Reference > Cambridge History > Colonial and Revolutionary Literature; Early National Literature, Part I > The Beginnings of Verse, 1610–1808 > Anne Bradstreet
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The Cambridge History of English and American Literature in 18 Volumes (1907–21).
VOLUME XV. Colonial and Revolutionary Literature; Early National Literature, Part I.

IX. The Beginnings of Verse, 1610–1808.

§ 5. Anne Bradstreet.


The most interesting as well as the most pleasing figure in early New England verse is that of Anne Bradstreet, who was “fathered and husbanded” respectively by Thomas Dudley and Simon Bradstreet, both in their time governors of Massachusetts. Born in London in 1612, she emigrated in 1630 with her husband and died in 1672. Although the mother of eight children, she found time to write over seven thousand lines of verse in what must have been, to her, peculiarly uncongenial surroundings. Her brother-in-law, the Rev. John Woodbridge, when on a visit to London in 1650, published without her knowledge her poems under the title of The Tenth Muse, Lately Sprung Up in America, and a second edition followed in Boston in 1678. That her poems were read and admired is attested by such poetic tributes as that of Nathaniel Ward, who affirms that she was “a right Du Bartas girle,” and represents Apollo as unable to decide whether Du Bartas or the New England Muse was the more excellent poet. But Anne Bradstreet was not a poet; she was a winsome personality in an unlovely age. That she should have written verse at all was phenomenal, but that it should have been poor verse was inevitable. Her Exact Epitome of the Four Monarchies, in several thousand lines of bad pentameter couplets, is simply a rhyming chronicle of the medieval type, the matter of which was supplied by Raleigh’s History of the World. Her Four Elements, Constitutions, Ages of Man, and Seasons of the Year, almost equally worthless as poetry, is an interesting adaptation of Sylvester’s translation of the Divine Weeks. She repeatedly states her admiration for Du Bartas and her indebtedness to him. Thirteen lines in the second day of the first week of his poem suggested her theme, and this she expands in the form of a medieval debat; other passages from Du Bartas she condenses, expands, or merely paraphrases. She gives only about 1800 lines to the entire exposition of her elements, humours, ages, and seasons; hence she uses but a small part of the encyclopædic material of the French poem. The feeble New England imitation cannot compare with the original. Du Bartas, though often flat and prosaic, is immense in his range, and is at times even a poet; Anne Bradstreet’s range is narrow; her allusions are merely to the best known historical and mythological characters; her descriptions of natural phenomena, though she might be expected to find original inspiration in her New England environment, are vague and conventional. In occasional lines of Sylvester’s translation occurs something of Elizabethan spaciousness; the only meritorious lines of Anne Bradstreet’s poem occur in the Spring;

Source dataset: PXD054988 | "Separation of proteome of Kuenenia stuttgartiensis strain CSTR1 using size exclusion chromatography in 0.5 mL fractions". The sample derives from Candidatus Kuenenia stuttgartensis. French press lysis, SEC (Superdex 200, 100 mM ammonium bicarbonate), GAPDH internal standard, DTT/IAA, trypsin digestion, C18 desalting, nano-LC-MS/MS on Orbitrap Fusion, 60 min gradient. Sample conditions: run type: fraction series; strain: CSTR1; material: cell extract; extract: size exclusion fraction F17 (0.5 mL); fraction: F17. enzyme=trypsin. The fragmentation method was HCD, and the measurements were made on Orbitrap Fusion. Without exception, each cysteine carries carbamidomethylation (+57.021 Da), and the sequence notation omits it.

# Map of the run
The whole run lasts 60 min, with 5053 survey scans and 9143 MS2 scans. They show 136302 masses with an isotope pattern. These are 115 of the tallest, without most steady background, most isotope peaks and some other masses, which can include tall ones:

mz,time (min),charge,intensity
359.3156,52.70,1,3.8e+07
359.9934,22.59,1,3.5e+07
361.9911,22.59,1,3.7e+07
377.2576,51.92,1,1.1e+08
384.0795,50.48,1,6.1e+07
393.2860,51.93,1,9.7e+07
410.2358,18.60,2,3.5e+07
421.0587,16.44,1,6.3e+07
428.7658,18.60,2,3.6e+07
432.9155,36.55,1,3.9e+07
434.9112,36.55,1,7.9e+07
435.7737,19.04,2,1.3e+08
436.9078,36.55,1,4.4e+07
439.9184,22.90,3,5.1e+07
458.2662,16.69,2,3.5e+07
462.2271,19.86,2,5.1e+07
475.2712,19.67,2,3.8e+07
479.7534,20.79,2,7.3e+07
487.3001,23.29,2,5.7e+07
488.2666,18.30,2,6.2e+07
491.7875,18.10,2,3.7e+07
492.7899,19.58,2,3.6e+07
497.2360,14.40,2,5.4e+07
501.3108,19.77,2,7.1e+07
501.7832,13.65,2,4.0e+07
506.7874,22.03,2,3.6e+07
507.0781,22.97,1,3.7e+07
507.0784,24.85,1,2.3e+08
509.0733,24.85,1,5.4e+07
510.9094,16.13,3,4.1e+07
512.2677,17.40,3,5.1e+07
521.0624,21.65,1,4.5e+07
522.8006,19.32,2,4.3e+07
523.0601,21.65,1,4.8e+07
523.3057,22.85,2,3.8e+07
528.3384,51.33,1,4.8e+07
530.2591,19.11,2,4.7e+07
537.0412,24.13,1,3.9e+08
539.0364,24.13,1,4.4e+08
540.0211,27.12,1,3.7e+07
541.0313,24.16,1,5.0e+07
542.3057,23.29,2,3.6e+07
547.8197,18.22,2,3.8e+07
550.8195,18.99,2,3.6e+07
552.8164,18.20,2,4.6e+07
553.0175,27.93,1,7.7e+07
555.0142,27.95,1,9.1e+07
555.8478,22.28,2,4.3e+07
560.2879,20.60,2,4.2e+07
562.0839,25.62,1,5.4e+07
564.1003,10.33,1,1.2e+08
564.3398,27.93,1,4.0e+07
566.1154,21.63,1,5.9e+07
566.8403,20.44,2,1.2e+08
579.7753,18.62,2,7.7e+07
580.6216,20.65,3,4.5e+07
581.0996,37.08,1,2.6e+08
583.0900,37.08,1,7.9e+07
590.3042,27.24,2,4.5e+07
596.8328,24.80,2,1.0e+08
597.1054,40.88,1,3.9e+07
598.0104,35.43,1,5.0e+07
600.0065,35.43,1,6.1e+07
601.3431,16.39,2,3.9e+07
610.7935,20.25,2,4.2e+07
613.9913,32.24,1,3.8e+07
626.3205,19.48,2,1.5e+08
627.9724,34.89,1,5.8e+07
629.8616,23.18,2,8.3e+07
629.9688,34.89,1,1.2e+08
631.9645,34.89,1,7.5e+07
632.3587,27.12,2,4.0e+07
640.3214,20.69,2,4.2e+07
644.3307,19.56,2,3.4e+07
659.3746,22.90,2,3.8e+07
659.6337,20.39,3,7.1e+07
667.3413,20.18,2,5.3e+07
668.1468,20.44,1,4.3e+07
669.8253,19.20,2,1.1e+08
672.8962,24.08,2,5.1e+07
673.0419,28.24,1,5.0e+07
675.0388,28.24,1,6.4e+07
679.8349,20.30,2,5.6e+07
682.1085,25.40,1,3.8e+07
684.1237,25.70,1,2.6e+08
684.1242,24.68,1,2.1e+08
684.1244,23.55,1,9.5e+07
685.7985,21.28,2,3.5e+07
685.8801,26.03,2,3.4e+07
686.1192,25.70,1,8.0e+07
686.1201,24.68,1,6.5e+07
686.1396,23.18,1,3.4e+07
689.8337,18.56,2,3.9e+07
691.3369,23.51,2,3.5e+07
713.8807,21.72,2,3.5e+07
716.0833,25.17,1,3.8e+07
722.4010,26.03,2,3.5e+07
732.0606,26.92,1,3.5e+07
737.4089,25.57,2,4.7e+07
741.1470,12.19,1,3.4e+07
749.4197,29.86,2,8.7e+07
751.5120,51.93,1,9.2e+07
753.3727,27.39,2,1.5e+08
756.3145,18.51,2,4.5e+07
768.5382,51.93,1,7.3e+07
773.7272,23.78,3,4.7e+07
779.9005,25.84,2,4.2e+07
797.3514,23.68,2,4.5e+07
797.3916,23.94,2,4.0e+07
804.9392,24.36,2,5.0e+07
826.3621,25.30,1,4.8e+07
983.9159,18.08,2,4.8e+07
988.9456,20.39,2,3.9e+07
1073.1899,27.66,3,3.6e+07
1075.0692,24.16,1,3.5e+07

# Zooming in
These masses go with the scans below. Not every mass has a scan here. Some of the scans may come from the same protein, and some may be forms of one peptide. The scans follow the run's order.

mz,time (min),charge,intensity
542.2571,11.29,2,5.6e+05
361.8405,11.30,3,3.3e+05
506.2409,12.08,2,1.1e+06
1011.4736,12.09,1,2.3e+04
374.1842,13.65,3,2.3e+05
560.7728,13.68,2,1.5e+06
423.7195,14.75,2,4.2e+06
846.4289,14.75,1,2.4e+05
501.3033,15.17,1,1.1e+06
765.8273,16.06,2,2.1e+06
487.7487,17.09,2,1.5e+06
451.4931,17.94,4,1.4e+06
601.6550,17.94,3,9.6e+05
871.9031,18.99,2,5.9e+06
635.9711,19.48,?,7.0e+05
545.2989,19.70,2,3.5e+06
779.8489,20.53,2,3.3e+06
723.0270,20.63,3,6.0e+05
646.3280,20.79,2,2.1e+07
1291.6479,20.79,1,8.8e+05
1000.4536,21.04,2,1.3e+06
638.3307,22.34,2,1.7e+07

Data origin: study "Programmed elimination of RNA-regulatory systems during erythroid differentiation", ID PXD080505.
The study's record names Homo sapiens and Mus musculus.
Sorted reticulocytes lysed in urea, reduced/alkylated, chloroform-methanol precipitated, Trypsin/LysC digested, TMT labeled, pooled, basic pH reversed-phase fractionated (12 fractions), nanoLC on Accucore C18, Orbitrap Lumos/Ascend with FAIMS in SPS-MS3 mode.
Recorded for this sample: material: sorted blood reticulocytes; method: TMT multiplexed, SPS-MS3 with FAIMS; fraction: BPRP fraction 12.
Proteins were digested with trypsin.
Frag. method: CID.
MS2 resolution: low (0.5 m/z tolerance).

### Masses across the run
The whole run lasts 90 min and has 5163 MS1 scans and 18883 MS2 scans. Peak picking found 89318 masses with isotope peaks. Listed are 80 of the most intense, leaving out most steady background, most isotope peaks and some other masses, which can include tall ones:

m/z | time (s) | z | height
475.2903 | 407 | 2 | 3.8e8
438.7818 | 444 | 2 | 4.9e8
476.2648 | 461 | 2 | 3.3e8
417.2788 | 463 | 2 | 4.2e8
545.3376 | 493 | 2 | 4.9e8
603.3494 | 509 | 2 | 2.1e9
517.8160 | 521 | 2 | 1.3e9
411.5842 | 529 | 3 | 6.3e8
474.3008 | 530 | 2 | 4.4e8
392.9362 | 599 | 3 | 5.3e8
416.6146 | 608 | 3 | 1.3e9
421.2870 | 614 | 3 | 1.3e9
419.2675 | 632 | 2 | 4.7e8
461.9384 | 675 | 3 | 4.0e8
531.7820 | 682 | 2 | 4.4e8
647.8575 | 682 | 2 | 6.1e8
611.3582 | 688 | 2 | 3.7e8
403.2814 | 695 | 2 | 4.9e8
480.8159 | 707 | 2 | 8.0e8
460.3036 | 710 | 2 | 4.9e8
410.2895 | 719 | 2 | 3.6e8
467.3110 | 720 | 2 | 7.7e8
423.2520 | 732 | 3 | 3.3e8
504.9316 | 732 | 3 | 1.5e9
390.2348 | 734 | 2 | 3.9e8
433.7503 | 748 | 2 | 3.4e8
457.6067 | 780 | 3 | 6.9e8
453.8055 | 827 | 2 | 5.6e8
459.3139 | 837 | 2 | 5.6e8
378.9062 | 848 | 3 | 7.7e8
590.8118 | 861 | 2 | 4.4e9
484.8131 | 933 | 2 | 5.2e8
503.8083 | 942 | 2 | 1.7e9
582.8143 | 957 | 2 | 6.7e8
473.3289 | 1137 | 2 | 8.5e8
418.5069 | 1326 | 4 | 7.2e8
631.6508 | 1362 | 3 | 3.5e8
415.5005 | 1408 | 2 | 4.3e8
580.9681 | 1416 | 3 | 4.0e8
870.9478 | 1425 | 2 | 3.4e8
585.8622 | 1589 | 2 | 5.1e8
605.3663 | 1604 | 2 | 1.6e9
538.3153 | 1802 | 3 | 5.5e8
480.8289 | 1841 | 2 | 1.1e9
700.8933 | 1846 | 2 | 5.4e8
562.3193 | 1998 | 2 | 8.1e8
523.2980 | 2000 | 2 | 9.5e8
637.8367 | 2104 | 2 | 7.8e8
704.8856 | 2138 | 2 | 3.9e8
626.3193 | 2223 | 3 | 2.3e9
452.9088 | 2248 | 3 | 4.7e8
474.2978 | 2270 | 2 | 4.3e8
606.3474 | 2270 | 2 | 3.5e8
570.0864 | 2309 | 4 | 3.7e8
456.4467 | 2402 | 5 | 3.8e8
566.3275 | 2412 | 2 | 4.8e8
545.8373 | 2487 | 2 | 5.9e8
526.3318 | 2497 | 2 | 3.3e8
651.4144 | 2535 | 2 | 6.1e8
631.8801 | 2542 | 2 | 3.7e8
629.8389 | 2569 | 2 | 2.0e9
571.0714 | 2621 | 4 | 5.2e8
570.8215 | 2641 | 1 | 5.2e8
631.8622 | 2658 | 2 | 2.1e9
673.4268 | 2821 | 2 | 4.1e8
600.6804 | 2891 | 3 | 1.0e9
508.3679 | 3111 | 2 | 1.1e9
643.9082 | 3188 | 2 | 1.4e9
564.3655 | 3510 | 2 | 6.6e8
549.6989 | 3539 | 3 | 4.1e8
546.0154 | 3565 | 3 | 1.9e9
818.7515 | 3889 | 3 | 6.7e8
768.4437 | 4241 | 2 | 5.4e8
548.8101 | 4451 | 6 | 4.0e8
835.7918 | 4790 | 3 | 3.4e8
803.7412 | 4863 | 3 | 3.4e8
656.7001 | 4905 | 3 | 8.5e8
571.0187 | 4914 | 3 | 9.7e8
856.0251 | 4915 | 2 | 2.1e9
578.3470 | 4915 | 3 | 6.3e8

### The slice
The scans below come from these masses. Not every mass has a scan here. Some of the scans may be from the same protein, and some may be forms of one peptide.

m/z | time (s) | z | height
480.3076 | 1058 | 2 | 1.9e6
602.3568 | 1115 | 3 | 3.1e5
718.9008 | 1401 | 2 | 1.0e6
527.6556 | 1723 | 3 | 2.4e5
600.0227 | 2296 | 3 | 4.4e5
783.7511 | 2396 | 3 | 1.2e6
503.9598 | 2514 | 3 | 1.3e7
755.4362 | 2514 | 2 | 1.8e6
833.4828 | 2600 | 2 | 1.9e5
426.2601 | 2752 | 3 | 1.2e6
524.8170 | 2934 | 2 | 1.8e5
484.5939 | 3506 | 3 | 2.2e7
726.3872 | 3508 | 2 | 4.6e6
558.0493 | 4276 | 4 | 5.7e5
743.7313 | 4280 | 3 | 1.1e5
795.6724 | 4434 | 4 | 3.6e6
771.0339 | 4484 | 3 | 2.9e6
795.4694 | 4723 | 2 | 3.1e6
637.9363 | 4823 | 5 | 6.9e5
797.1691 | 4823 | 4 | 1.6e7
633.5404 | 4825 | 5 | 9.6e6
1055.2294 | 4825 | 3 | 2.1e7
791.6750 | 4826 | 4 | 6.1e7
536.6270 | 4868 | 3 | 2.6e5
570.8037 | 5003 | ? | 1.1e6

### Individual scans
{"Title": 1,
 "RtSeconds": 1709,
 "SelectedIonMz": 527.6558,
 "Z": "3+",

The fearfull bird his little house now builds
In trees and walls, in Cities and in fields.
The outside strong, the inside warm and neat,
A natural Artificer compleat.
The verse of all her longer poems is precisely that of Sylvester—a couplet, not quite loose, but less compact than the heroic couplet, with the characteristic Elizabethan freedom in rhyme and with the shifting caesura. It is not, however, in these long, dreary, and purely didactic poems that Anne Bradstreet shows her real capacity. When she walks in happier paths, with a song in her heart, remembering Spencer and Giles Fletcher, she shows that perhaps in more fortunate times she might have written poetry. Her Contemplations is a meditative and descriptive poem in thirty-three seven-line stanzas, in which occur passages at least pleasing in suggestion and rhythm, however reminiscent of greater times and talents:
       
When I behold the heavens as in their prime,
And then the earth (though old) stil clad in green,
The stones and trees, insensible to time,
Nor age nor wrinkle on their front are seen;
If winter come, and greeness then do fade,
A Spring returns, and they more youthfull made;
But Man grows old, lies down, remains where once he’s laid.
Her lines to her husband, though not great poetry, are perhaps the most sincere, and are certainly the most human and touching she ever wrote; and her poem on the rearing of her eight children, while infelicitous in its barnyard metaphor, presents a happy and lovable picture. So lovely and pathetic is the figure of the woman herself, and so remarkable are her achievements in the light of her environment, that one finds it ungracious to speak harshly of her verse.
  8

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